There was a post on Facebook the other day that made me laugh.
How often do we check what is going on in the rest of the world by quickly scrolling through posts on social media, glancing hurriedly at photographs, cartoons and the never-ending run of motivational quotes and misleading headlines? We skim through trying to put aside that feeling of guilt for time wasted.
And there it was, a photograph of someone milking a cow. It was posted on some obscure page and the caption challenged viewers to “own up” if they had ever milked a cow. Of course, my skimming stopped immediately and I looked carefully at the picture before moving on to more important news grabs and Covid updates. To my surprise, further down the page, there was a site championing Australian products that we should be buying at the moment, in an effort to support local processors and manufacturers. Lo and behold, as so often happens these days, the cyber conversations took on some rather nasty turns and there before my eyes was a full blown war breaking out over the composition of one of our better known brands of butter! That’s when I started to laugh.
As a child, I well remember going over with my grandmother, on a frosty morning, to milk the cow. She loved jerseys and I can honestly blame these wide-eyed, gentle matrons for a life-long interest in where milk comes from and what wonderful things we can produce with their gift to us, year round. The old cow yard was rudimentary but Nan swept into the little shed with almost regal authority and her command to “bale up”, was never disobeyed. As soon as the leg rope was on, the shed cat made his appearance, rubbing up against the milking stool and meowing hopefully as my grandmother took her seat and leant into the cow’s warm flank. Her weathered hands grasped two teats and working rythmlicly, she pushed and pulled with gentle determination and soon the “plinking” noise on the metal sides of the bucket were replaced by a fulsome “splishing”, as the steaming white liquid squirted into the rapidly filling pail. It was fascinating to watch this partnership, so in tune with each other, the cow quietly chewing her cud, breathing mist in the frosty air, my grandmother expertly emptying the udder without pausing, her competent hands kneading and coaxing every precious drop from the dangling teats.
I learned at a very early age, how to recover the cream from the fresh morning milk, as the farm had finally purchased one of those new-fangled Lister separators and it was no longer necessary to allow the milk to chill overnight, setting the cream on the top, for skimming the next day. Turning the handle was always fun….at first. It became a chore as you had to maintain a certain speed and ensure the whizzing cones inside were processing the whole milk efficiently. As if by magic, Nan could get that machine to pour out rich, runny cream that was perfect for cooking and butter making, or with a deft turn of the handle, fill a bowl with thick, lustrous white gold – a treat for the post-milking, breakfast porridge – always topped with that essential spoon of brown sugar. It was only years later that I discovered her secret was simply how fast you turned the separator handle, the faster speed pulling out just the thickest cream and restricting the flow of the thinner milky product. Turning the handle fast was hard work, washing all the numerous parts from inside the machine was tedious and seemed to take forever. No wonder the bubbling porridge was seen as a fitting reward for those winter-morning efforts.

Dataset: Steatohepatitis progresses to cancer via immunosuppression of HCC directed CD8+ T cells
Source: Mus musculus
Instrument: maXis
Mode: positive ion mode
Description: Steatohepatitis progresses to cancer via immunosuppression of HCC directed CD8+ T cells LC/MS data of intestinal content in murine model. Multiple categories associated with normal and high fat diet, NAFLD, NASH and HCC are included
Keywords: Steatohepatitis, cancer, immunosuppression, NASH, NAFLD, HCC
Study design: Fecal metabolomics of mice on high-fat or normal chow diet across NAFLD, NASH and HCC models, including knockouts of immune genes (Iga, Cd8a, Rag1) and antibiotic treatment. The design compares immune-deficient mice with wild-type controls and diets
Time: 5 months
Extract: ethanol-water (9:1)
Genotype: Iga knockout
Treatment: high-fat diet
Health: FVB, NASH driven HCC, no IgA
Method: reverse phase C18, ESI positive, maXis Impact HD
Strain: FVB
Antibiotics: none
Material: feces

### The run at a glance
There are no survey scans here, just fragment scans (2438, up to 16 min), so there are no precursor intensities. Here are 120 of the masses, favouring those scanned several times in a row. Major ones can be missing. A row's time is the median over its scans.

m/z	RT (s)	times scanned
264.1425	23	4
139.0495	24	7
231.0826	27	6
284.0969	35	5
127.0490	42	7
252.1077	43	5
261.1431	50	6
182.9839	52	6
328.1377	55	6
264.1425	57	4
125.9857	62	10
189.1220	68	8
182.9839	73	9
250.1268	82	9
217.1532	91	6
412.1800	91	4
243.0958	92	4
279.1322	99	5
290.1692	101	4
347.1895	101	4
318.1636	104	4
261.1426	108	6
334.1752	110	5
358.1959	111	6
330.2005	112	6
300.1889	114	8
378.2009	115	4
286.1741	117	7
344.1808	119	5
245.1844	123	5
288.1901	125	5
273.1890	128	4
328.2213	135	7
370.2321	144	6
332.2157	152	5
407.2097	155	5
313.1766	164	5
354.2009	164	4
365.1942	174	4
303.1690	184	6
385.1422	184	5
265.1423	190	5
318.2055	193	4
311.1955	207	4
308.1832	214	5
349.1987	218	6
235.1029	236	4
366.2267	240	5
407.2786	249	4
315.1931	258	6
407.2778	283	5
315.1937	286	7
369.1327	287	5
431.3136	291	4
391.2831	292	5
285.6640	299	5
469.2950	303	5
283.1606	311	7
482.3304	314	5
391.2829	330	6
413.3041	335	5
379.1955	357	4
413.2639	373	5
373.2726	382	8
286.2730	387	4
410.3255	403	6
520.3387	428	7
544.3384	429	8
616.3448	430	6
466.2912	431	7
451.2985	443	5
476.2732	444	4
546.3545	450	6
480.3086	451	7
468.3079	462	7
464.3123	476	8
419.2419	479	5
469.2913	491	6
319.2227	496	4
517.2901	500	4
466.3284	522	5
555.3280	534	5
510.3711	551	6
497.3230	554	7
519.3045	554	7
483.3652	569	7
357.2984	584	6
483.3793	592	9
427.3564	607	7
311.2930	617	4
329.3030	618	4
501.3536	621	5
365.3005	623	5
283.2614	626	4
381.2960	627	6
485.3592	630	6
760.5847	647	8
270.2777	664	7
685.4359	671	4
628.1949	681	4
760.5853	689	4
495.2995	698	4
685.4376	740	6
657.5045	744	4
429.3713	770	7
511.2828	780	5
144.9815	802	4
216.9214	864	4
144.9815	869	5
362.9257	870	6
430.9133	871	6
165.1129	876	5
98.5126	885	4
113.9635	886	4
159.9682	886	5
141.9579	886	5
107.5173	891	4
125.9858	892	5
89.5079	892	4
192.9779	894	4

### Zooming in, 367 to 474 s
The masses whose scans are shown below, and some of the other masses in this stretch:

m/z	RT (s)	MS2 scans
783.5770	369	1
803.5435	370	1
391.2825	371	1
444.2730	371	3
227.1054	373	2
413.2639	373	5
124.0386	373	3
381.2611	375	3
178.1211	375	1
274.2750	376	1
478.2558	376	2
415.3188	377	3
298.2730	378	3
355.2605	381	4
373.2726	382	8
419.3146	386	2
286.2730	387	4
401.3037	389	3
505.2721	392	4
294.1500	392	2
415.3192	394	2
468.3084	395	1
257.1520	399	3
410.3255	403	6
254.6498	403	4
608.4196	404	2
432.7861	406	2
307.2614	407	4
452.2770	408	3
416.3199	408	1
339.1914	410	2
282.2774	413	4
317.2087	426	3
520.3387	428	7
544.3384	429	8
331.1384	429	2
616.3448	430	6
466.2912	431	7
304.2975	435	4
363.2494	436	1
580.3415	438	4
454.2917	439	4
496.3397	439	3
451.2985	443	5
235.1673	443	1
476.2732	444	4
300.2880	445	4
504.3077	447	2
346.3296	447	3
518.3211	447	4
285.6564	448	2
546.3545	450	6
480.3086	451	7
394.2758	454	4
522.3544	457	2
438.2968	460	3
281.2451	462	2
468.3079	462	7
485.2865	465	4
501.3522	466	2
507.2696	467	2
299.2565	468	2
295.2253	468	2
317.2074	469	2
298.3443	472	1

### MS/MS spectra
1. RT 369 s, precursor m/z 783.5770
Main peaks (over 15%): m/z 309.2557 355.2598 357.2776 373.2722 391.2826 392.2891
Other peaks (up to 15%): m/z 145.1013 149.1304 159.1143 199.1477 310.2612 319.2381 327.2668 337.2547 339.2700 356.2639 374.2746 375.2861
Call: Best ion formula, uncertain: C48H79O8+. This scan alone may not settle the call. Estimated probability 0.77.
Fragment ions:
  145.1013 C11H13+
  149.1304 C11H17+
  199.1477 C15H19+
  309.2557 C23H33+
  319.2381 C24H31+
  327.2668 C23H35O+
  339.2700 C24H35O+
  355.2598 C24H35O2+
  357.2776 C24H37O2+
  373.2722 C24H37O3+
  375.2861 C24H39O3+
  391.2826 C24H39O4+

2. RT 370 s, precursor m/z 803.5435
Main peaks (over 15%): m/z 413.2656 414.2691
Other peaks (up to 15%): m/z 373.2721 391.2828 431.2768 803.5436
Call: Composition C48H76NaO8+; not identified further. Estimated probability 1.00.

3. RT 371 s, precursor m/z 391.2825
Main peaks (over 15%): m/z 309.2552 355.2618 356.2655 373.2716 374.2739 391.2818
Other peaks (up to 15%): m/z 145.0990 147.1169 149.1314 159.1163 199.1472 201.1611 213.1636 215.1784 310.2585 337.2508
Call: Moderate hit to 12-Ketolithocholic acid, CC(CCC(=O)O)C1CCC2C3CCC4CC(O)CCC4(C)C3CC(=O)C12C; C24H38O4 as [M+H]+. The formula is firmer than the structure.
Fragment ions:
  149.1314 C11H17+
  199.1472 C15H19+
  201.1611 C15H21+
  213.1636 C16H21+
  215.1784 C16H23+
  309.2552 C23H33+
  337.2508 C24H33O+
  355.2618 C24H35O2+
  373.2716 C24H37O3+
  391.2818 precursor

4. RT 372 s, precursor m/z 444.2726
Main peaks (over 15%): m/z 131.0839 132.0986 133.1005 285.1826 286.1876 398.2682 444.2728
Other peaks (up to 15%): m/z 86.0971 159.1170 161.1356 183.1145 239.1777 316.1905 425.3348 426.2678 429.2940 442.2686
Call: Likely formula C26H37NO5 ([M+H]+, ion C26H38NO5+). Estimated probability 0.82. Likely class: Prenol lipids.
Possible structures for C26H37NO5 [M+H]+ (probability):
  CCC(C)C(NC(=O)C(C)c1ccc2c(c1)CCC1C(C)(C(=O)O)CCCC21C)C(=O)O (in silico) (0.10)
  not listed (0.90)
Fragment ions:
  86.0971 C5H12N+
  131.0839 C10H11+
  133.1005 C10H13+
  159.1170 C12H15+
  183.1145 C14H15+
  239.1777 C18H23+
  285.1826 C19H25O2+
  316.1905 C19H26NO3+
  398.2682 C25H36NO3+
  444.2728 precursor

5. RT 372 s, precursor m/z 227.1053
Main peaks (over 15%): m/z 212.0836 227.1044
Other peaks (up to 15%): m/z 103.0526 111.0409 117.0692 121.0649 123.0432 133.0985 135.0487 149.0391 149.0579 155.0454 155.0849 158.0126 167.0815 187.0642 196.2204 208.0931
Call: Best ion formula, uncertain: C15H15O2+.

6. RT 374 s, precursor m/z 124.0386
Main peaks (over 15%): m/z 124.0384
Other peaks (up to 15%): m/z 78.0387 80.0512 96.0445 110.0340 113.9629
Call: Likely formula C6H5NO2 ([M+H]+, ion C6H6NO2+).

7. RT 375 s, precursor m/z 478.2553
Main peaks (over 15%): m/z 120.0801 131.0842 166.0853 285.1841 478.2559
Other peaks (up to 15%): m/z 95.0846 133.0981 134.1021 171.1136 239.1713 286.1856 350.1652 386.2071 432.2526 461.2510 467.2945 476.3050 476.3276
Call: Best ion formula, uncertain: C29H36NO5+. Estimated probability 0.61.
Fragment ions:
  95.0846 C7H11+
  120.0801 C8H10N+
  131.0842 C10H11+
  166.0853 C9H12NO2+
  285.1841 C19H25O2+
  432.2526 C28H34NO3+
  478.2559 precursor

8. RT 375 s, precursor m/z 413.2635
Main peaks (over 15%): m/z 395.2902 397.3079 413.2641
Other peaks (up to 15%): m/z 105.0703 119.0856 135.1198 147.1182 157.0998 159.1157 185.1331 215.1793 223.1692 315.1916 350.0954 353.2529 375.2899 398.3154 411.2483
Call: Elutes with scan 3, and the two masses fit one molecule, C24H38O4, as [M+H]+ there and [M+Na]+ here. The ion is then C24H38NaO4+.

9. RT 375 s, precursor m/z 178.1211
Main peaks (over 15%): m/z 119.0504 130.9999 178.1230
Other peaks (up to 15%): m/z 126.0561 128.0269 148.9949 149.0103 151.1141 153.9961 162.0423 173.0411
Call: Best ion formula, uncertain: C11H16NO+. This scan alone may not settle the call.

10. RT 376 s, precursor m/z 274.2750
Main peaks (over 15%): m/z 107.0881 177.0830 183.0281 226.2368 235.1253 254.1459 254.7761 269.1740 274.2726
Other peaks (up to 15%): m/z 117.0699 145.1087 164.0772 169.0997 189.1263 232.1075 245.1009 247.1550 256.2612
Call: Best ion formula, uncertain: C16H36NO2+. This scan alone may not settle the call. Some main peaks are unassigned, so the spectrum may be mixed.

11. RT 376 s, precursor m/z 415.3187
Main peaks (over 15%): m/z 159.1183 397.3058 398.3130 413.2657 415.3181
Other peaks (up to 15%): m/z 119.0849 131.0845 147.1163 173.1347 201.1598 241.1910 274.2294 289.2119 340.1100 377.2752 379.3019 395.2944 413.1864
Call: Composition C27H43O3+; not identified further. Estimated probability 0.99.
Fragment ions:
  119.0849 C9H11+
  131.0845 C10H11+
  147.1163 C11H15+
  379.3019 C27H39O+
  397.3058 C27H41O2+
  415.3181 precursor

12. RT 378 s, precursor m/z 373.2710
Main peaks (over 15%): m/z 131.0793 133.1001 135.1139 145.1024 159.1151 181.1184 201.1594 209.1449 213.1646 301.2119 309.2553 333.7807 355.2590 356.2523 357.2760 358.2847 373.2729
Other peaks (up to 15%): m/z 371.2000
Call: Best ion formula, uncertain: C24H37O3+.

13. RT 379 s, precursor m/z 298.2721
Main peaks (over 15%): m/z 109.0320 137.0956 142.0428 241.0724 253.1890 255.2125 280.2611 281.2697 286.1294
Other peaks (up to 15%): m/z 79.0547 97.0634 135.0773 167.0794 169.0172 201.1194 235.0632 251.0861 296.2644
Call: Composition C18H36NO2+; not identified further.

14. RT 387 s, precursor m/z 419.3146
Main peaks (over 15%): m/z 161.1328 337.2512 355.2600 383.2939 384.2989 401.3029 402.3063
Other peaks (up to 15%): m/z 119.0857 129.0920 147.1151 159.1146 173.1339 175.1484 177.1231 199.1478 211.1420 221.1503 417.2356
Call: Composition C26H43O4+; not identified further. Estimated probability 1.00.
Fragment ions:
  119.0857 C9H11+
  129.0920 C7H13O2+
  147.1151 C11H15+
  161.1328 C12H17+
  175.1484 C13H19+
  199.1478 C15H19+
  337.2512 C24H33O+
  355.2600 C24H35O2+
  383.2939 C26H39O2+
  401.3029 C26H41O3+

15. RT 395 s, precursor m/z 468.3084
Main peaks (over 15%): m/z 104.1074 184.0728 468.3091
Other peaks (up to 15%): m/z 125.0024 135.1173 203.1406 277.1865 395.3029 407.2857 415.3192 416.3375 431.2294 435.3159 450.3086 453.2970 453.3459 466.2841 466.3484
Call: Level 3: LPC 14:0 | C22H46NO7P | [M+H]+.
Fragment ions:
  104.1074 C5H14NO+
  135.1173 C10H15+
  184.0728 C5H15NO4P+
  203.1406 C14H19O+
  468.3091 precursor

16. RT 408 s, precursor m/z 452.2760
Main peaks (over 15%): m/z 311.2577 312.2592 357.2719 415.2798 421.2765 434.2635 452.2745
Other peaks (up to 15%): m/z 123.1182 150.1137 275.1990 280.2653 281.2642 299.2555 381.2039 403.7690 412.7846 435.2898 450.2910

Returning to the battle of words raging on facebook I was amused to see a contributor’s recommendation to “make your own butter” as opposed to buying supermarket products that contained additives, preservatives and other dubious ingredients. Reading the suggested recipe, a smile crept over my face and I delved into those long-ago memories once more, as I recalled how the butter-making ritual for my grandmother was obviously a necessity, but also a therapeutic exercise that gave her time to just sit on the verandah with her big ceramic bowl and a little wooden spoon. Making the butter from that runny cream seemed impossible to me. My childhood brain and impish impatience couldn’t understand that methodical, competent beating with that spoon, would eventually force the particles in the cream to coagulate and separate again. This time leaving a nugget of sun-gold butter nestling in a pool of rich buttermilk. Luckily I have both the bowl and spoon in my own kitchen these days and I still cherish them, but more for the memories they evoke rather than any practical application.
So it was a challenge not to embark on a drawn out comment when I read the post on my screen. I wanted to share stories about making butter and how the skills passed down through generations had encouraged me to take aspects of farm life on the road, in a passionate effort to bridge the country-city divide. The funny things, the serious things, the connections with children and adults of all ages and backgrounds…I’m sure such a “post” would have crashed the system, so I just “liked” the comments and went back to my memories.